The Importance of the Minimum Wage Rate Compliance

22
March
2018

From 1 April 2018, the new minimum wage rate will take effect in Thailand. The daily wage sees an increase of between THB5 to THB22, dividing Thailand into seven groups based on the location and cost of living in the respective areas.[1]  This new hike of up to 7% was adjusted to promote equality and fairness to labourers since the last adjustment of the nation’s present minimum wage rate in 2013.

Every business operator as the employer should check and adjust the payroll to follow the new minimum wage rate accordingly or the business may be subjected to employment related sanctions both by monetary and criminal measures.

Any employer who fails to meet the minimum wage requirement under the monetary sanctions will have to:

  • pay the shortfall wage to the employees;[2]
  • pay additional 15% of the shortfall wage after every lapse of 7 days from the due date of payment for every 7 days that the amount remains outstanding;[3]
  • pay a default interest at the rate of 15% per annum for the shortfall wage to the employees;[4]
  • pay the shortfall contribution (both employer and employees’ portion) calculated based on the short fall amount, to the social security fund together with a surcharge at the rate of 2% per month for the shortfall of contribution to social security fund until the proper payment is made in full (in any case, the amount of surcharge shall not exceed the contribution payable by the employer);[5]
  • pay the shortfall contribution (both employer and employees’ portion), calculated based on the short fall amount, to the provident fund together with a surcharge at the rate of 5% per month for the shortfall of contribution to provident fund until the proper payment is made in full.[6]

In addition to the above monetary sanctions, if the regulatory authorities find out that the business operator failed to comply with the new minimum wage rate thereby making the wage payment lesser than the amount required by law, then the business operator may also be subjected to criminal sanctions in accordance with the applicable laws. For instance, under the Labour Protection Act B.E. 2541 (1998), failure to pay the proper wage shall be penalised with imprisonment not exceeding 6 months, or a fine not exceeding THB100,000, or both. The punishment can be imposed on:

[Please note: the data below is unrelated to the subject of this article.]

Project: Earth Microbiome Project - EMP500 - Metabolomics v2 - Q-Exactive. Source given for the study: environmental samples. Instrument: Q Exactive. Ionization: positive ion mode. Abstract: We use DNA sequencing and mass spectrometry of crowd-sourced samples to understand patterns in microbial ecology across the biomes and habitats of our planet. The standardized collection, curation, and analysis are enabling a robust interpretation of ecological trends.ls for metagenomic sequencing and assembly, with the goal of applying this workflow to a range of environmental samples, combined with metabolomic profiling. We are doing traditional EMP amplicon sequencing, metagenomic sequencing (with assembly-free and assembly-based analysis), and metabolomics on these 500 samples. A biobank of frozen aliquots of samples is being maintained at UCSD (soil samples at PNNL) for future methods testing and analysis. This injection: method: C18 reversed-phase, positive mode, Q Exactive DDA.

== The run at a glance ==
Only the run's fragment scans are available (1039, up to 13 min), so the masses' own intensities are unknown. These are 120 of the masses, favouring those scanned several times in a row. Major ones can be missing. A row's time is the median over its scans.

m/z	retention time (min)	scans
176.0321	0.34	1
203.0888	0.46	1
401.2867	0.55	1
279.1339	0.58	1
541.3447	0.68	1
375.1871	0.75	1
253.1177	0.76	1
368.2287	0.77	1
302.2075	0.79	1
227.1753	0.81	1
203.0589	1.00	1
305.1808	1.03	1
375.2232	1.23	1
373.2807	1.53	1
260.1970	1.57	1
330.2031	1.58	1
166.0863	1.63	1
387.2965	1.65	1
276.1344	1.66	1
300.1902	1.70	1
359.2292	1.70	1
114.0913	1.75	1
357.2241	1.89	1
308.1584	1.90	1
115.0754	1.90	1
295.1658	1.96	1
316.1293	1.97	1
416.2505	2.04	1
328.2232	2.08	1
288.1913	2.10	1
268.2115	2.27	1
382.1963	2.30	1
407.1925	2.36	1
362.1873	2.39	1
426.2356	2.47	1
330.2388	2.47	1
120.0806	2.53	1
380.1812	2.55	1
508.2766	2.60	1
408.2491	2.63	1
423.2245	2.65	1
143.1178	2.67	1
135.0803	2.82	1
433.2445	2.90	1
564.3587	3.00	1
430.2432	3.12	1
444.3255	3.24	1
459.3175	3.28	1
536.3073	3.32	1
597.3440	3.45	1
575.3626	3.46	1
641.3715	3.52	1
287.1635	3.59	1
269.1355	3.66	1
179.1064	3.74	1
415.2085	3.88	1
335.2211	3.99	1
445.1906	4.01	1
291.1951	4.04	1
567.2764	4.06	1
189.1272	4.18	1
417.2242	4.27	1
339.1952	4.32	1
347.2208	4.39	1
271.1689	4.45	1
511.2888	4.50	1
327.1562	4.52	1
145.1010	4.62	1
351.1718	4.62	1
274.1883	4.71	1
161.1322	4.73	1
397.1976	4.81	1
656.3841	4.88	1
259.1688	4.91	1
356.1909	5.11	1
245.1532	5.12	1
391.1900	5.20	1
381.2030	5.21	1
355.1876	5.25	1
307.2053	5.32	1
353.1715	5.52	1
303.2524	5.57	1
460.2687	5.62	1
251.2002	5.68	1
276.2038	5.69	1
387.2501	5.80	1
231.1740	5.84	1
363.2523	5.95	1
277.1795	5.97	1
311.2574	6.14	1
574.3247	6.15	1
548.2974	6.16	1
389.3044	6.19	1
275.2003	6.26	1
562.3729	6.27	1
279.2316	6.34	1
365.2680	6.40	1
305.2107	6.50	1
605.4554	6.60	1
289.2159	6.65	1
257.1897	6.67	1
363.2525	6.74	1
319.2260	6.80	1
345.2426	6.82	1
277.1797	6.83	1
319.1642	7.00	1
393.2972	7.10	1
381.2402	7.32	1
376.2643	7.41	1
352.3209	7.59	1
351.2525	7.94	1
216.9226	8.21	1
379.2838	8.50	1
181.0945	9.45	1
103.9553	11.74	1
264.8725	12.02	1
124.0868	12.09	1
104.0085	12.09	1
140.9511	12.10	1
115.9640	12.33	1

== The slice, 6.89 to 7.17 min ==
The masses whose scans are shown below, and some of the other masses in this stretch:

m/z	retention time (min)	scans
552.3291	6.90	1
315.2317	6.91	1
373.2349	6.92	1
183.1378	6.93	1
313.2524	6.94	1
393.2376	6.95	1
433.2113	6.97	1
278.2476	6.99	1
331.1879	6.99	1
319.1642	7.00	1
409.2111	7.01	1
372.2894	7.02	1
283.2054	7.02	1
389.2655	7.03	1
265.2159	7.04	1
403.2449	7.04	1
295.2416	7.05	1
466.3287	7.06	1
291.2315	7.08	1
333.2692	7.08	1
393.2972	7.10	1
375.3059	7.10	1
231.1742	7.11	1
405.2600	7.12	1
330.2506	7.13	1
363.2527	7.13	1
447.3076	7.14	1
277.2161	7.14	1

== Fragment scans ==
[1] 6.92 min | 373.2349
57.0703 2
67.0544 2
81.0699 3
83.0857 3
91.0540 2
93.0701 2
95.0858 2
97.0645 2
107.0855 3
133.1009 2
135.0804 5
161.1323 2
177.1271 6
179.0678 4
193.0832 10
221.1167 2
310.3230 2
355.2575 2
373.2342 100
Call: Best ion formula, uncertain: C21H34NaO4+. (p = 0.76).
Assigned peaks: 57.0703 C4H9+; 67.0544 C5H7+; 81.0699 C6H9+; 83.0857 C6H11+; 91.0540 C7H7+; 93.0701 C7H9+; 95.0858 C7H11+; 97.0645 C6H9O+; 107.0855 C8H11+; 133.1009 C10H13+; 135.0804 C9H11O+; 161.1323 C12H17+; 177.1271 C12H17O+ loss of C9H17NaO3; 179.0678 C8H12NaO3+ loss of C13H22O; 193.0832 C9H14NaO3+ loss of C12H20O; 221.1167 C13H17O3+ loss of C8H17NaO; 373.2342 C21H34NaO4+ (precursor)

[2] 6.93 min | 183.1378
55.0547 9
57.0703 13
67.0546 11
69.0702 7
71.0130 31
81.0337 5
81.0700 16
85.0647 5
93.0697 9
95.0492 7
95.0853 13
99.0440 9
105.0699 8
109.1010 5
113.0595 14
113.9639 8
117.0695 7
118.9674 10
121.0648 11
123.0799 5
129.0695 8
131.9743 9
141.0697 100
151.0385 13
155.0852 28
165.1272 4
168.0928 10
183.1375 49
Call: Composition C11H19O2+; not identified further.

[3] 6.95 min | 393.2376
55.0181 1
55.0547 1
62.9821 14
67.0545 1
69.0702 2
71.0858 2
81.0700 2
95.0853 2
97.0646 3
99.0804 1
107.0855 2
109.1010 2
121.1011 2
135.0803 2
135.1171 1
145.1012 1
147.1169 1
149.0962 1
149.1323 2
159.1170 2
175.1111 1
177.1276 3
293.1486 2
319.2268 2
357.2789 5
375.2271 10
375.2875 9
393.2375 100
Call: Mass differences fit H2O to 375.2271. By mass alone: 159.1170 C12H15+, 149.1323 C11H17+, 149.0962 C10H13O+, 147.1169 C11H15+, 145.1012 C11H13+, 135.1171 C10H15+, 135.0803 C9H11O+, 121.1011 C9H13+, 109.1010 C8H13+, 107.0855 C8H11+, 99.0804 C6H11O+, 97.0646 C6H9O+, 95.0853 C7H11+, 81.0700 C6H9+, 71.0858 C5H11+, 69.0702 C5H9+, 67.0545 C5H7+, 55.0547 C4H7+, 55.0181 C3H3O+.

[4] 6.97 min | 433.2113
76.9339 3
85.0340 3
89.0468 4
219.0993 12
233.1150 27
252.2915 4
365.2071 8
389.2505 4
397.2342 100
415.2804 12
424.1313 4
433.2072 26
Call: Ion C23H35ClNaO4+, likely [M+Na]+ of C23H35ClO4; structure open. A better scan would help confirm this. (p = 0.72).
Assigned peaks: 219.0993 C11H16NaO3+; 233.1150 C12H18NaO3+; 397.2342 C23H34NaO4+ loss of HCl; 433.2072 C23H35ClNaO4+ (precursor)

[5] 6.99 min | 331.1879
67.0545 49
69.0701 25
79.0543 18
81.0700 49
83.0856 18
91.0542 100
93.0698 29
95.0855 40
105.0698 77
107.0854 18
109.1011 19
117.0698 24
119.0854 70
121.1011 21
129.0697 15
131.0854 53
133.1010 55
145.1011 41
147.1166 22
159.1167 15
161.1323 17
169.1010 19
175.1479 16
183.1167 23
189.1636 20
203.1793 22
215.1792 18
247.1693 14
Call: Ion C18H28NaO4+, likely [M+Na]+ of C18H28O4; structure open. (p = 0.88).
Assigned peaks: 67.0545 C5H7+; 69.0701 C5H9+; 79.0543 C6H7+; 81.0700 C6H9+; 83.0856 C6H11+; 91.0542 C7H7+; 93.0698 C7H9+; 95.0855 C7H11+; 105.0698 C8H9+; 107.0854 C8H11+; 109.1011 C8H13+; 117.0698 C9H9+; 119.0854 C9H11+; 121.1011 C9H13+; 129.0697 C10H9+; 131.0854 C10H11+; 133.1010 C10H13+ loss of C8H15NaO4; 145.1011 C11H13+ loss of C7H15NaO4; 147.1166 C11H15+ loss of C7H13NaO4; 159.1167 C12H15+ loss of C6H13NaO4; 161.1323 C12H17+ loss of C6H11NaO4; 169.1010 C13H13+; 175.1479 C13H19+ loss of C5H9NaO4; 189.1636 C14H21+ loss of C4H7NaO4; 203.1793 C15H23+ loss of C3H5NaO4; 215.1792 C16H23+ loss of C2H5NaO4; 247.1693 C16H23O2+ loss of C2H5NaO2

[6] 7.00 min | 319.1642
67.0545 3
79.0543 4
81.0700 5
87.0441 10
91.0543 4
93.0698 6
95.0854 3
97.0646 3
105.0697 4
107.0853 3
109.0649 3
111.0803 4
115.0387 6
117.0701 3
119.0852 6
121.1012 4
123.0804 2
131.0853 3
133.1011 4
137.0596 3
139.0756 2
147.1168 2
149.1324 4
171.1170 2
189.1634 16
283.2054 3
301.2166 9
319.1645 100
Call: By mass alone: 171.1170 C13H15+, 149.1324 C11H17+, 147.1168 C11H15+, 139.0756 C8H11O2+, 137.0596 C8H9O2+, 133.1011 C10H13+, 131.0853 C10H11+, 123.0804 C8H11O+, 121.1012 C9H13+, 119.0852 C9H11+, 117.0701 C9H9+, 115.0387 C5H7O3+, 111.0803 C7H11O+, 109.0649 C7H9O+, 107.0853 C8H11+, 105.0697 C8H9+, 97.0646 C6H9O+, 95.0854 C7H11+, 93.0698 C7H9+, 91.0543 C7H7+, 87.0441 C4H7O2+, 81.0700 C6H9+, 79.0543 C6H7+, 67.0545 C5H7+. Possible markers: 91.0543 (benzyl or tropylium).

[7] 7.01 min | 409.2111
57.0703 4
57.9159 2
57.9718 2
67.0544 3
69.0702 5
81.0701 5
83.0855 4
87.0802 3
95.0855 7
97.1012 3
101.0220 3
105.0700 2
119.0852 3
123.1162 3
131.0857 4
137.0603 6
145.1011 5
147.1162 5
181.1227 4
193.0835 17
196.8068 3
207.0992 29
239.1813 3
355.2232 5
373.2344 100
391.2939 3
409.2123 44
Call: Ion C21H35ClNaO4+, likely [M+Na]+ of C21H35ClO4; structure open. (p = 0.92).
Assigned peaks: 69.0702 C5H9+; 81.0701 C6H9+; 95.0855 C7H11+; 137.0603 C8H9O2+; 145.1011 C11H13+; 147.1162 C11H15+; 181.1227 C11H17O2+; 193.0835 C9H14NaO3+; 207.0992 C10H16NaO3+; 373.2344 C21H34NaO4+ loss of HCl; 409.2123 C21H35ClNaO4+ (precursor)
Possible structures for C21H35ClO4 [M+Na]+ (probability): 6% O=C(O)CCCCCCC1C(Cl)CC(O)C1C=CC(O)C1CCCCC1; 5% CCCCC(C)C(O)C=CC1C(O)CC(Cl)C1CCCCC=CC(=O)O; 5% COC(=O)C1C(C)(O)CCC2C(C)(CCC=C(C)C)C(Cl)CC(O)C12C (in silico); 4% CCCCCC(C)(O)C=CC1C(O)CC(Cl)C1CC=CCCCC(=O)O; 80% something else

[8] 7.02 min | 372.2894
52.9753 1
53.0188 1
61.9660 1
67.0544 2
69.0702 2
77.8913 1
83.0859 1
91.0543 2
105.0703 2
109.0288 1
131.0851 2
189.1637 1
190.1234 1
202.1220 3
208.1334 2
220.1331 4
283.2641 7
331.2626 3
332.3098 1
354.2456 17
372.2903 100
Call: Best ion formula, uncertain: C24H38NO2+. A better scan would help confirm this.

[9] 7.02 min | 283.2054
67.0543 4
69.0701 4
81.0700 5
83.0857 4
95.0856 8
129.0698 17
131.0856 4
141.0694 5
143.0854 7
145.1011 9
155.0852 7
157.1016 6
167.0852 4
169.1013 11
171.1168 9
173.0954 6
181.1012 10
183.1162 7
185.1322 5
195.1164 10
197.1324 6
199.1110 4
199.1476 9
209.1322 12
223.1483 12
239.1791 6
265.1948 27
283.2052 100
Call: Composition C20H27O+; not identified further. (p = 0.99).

• the person who gives an order or performs such action; or
  • neglects an order or neglects a duty as required as a Managing Director; or
  • any person who is responsible for carrying out the business of such legal entity which commits such criminal offense.

However, the offences under the Labour Protection Act can be settled by paying the designated amount of fine. There may be other potential criminal charges applicable to business operators depending on the circumstances which will require a more in-depth analysis at that stage.

Given that there are many risks involved with the new minimum wage rate announcement, every business operator should check with their local authorities on the rate applicable and comply with the requirements accordingly.

If you have any questions or require any additional information, please contact Threenuch Bunruangthaworn, Archaree Suppakrucha, Panwadi Maniwat or the ZICO Law partner you usually deal with.


This alert is for general information only and is not a substitute for legal advice.

 

[1] The Nation, ‘Modest variable minimum wage hike comes under criticism form workers and employers’ (The Nation, 19 January 2018) http://www.nationmultimedia.com/detail/national/30336603 accessed 12 March 2018.

[2] Labour Protection Act B.E. 2541 (1998), paragraph 1 of s 90.

[3] ibid, s 9.

[4] ibid, s 9.

[5] Social Security Act B.E. 2533 (1990), s 49.

[6] Provident Fund Act B.E. 2530 (1987), paragraph 3 of s 10.